GEORGE: Awesome. I think we could probably do a round two and go really, really deep into some psychology stuff and things that you do in your day job and how that connects with your martial arts. And if you are interested in the Martial Arts Media Academy where you watch this you can just send us a message or you can go to martialartsmedia.academy and find out more about that. Mike, great speaking to you face to face for the first time. And I will see you in Auckland this year.

MIKE: Looking forward to it. Thanks, George.

GEORGE: Awesome. Thanks, Mike.

 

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47 – [Case Study] How Dave Richardson from Kung Fu Southside Grew His School by 33%

Martial Arts Media Academy founding member shares his successful growth while getting ready for the next benchmark.

IN THIS EPISODE, YOU WILL LEARN:

  • The greatest impact the Martial Arts Media Academy has contributed to Dave Richardson’s martial arts school growth
  • Why you should invest in hiring a marketing expert
  • The benefits of email marketing and why you should not neglect it
  • What is ‘superhero syndrome’ and why you should avoid it
  • How you can get marketing help through the Martial Arts Media Academy
  • And more

*Need help growing your martial arts school? Learn More Here.

TRANSCRIPTION

Yeah, the other thing that was really helpful was the coaching calls, and going through the websites and what not, and how to tweak this and change that, and work together in the Academy to make the pieces fit.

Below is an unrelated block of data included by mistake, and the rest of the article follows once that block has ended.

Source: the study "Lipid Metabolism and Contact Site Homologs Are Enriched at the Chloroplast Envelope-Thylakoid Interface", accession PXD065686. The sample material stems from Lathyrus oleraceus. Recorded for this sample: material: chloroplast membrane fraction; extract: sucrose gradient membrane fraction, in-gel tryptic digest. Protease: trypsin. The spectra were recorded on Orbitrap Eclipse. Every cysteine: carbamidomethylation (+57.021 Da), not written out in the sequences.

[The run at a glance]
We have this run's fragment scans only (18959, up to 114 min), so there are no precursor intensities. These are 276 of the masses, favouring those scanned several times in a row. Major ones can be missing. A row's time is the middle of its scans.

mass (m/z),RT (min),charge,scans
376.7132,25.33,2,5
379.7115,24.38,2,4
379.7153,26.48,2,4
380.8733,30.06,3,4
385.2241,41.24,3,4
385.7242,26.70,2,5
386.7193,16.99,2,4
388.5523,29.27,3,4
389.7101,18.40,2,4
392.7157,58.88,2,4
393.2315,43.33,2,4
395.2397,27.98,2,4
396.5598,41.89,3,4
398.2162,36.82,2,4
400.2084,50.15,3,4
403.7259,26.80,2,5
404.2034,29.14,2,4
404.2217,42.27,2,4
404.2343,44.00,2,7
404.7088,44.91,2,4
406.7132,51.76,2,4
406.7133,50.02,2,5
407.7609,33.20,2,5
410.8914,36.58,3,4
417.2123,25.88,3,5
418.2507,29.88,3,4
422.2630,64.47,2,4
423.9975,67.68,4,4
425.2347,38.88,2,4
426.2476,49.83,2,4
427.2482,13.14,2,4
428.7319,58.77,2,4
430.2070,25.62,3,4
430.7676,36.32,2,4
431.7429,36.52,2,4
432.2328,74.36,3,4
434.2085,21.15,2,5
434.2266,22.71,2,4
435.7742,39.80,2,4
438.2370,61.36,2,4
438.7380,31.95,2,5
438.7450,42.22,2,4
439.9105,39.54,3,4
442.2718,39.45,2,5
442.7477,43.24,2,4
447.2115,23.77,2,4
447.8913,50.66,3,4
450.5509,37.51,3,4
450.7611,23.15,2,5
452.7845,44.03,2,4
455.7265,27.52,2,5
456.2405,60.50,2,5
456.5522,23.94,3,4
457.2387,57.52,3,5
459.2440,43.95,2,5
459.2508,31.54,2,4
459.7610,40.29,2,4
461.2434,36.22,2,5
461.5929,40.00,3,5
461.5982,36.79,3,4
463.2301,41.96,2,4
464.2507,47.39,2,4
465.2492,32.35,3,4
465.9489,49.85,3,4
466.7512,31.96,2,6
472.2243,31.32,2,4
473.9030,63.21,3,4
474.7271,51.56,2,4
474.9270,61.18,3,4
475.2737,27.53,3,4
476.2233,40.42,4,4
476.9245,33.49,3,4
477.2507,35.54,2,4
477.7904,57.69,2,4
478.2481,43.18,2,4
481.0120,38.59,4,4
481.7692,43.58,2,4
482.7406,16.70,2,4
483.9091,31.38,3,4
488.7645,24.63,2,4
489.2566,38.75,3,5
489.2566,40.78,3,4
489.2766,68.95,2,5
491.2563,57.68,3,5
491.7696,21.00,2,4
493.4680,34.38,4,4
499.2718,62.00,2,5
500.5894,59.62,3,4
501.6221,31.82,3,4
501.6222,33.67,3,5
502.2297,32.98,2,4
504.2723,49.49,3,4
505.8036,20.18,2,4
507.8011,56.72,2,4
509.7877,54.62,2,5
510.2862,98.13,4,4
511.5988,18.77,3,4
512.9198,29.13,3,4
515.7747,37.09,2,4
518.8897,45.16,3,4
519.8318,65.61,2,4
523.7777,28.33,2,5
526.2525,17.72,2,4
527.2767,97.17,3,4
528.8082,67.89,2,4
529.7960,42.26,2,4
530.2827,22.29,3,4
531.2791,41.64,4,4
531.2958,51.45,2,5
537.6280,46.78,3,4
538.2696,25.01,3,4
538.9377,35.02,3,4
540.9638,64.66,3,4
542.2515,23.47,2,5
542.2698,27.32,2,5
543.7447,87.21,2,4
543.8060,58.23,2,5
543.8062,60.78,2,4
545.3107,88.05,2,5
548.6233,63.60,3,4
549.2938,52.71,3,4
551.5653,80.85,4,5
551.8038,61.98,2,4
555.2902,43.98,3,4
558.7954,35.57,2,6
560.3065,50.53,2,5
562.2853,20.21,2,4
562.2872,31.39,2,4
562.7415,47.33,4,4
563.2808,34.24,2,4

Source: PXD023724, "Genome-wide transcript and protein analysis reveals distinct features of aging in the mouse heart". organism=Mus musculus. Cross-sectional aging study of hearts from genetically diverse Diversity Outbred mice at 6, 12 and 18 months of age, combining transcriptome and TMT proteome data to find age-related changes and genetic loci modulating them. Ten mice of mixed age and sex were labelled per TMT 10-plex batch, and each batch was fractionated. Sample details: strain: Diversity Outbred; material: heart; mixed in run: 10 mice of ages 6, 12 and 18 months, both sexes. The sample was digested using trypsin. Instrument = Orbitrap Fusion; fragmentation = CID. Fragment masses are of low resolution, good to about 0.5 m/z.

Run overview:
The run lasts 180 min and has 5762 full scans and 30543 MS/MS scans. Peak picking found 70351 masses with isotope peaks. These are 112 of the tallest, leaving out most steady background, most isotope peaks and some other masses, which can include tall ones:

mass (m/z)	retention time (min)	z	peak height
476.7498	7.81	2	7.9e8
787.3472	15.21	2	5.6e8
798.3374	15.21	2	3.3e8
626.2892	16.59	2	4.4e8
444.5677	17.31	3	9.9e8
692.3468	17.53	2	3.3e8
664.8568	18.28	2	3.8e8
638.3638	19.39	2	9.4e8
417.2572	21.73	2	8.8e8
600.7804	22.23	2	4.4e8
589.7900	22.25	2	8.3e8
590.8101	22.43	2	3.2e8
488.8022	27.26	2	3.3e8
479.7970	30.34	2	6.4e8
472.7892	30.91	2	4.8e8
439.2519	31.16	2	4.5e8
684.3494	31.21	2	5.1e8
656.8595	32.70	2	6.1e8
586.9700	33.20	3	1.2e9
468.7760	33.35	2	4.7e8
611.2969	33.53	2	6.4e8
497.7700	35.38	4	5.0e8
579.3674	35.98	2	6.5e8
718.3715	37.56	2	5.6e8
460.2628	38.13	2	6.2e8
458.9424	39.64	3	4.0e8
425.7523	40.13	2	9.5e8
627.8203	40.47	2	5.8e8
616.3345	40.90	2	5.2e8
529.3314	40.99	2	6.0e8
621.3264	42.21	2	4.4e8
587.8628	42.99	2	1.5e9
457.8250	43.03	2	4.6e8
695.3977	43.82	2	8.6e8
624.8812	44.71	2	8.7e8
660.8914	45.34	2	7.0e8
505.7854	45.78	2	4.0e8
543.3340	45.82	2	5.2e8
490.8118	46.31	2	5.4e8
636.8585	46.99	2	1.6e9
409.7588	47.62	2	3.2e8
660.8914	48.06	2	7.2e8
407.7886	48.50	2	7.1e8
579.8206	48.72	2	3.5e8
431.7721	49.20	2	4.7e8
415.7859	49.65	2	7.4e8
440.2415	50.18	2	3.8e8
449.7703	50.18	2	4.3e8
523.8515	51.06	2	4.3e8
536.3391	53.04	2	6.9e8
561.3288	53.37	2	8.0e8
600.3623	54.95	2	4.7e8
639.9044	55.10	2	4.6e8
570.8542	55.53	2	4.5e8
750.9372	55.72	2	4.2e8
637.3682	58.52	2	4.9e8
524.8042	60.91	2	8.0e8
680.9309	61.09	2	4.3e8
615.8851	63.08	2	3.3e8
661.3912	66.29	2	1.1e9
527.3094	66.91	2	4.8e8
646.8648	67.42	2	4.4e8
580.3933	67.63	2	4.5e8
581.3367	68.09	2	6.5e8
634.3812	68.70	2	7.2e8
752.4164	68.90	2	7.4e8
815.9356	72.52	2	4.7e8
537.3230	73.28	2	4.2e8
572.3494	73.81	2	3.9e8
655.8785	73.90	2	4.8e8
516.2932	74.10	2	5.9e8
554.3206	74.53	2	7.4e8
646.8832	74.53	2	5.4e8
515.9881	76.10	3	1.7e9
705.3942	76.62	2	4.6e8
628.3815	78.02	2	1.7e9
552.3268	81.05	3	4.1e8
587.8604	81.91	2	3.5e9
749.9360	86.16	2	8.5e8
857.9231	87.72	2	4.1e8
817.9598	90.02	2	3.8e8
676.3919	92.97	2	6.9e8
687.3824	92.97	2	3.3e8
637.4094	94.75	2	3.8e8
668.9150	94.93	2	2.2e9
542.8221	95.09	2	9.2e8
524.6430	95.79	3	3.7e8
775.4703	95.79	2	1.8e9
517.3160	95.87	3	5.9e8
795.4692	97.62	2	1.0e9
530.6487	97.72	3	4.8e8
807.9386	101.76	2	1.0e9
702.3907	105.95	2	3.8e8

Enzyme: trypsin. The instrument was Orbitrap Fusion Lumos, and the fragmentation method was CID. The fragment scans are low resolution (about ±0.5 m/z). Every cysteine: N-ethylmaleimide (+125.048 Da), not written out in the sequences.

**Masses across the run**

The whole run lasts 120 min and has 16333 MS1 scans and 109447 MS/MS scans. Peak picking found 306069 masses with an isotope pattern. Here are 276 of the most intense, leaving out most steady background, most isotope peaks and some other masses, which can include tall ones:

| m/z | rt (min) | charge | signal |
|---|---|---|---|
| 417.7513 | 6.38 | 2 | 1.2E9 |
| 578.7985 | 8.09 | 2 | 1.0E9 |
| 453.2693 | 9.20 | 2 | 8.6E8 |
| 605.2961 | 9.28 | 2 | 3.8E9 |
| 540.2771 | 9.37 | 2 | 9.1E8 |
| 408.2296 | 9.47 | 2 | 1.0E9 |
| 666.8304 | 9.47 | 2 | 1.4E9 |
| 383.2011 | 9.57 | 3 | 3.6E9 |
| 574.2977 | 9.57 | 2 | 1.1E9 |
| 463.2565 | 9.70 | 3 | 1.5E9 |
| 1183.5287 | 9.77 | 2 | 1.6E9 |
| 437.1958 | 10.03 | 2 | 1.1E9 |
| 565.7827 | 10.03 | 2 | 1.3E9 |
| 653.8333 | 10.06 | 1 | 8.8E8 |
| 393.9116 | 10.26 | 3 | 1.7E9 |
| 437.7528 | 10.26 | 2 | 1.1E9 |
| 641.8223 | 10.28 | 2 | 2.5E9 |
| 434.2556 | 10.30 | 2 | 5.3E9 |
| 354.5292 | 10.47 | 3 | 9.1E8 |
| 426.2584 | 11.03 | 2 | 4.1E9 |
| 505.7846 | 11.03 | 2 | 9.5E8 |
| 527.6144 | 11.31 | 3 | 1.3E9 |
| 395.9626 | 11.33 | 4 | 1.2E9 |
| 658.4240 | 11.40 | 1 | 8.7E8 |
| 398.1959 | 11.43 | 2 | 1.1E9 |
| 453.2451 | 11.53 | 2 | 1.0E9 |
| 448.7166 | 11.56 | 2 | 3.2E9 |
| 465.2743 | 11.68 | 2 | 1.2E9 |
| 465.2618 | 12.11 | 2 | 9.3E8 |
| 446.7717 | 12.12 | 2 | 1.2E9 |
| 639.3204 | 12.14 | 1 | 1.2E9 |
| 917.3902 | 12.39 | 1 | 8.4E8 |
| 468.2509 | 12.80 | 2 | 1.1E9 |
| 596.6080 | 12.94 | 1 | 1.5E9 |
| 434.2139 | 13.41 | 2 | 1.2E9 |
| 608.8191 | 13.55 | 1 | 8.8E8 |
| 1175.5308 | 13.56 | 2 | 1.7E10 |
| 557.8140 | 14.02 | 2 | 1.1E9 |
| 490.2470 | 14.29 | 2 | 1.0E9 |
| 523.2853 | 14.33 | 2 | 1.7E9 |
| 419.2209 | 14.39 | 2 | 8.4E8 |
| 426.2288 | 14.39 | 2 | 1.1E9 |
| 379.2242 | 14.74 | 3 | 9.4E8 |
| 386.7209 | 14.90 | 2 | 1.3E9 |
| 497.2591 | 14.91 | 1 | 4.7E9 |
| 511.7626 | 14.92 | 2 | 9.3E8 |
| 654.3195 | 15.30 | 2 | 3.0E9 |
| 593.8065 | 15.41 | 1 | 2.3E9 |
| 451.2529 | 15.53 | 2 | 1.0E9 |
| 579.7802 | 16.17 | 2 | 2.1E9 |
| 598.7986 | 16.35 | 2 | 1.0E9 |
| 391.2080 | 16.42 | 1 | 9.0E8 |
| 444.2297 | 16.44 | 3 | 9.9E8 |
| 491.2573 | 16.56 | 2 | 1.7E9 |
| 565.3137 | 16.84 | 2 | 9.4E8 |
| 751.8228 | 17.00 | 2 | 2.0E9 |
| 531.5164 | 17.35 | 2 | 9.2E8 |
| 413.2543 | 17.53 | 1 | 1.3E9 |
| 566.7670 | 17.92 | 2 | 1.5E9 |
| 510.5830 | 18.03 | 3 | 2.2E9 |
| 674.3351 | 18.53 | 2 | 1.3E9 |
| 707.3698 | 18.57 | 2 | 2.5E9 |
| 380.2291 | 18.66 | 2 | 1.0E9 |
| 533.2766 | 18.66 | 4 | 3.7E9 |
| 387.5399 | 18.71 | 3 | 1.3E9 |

George: Hey this is George Fourie from Martial Arts Media, and I'm joined today with Dave Richardson. Now Dave is based in Brisbane from Kung Fu Southside, and Dave is also one of our first members of the Martial Arts Media Academy. So we're going to have just a bit of a chat about his experience and his journey. So welcome to the call, Dave.

Dave: Good day George, thank you mate for having me on your podcast.

George: Awesome, so let's just go back to the beginning, before you got started with the Martial Arts Media Academy, so what is it that made you join? Was it a problem that you were trying to solve or something? Or what sort of vision did you have in mind in the beginning?

Dave: Funnily enough, in the beginning, it just started off over a cup of coffee with a mate of mine, Jack Leung from Practical Wing Chun, he pointed out your Martial Arts Media Facebook page I think it was. I looked into it and then yeah you had the academy there and it sort of went from there, because I was really wanting to make my school go full time. At that stage it wasn't, so I was just hungry for information and help to get into an industry that I'd been a part of but only on the outskirts.

George: Okay, so give us a bit of a background, so 'cause you currently got the school, you're transitioning into full time, and you're still working a business during the day, right?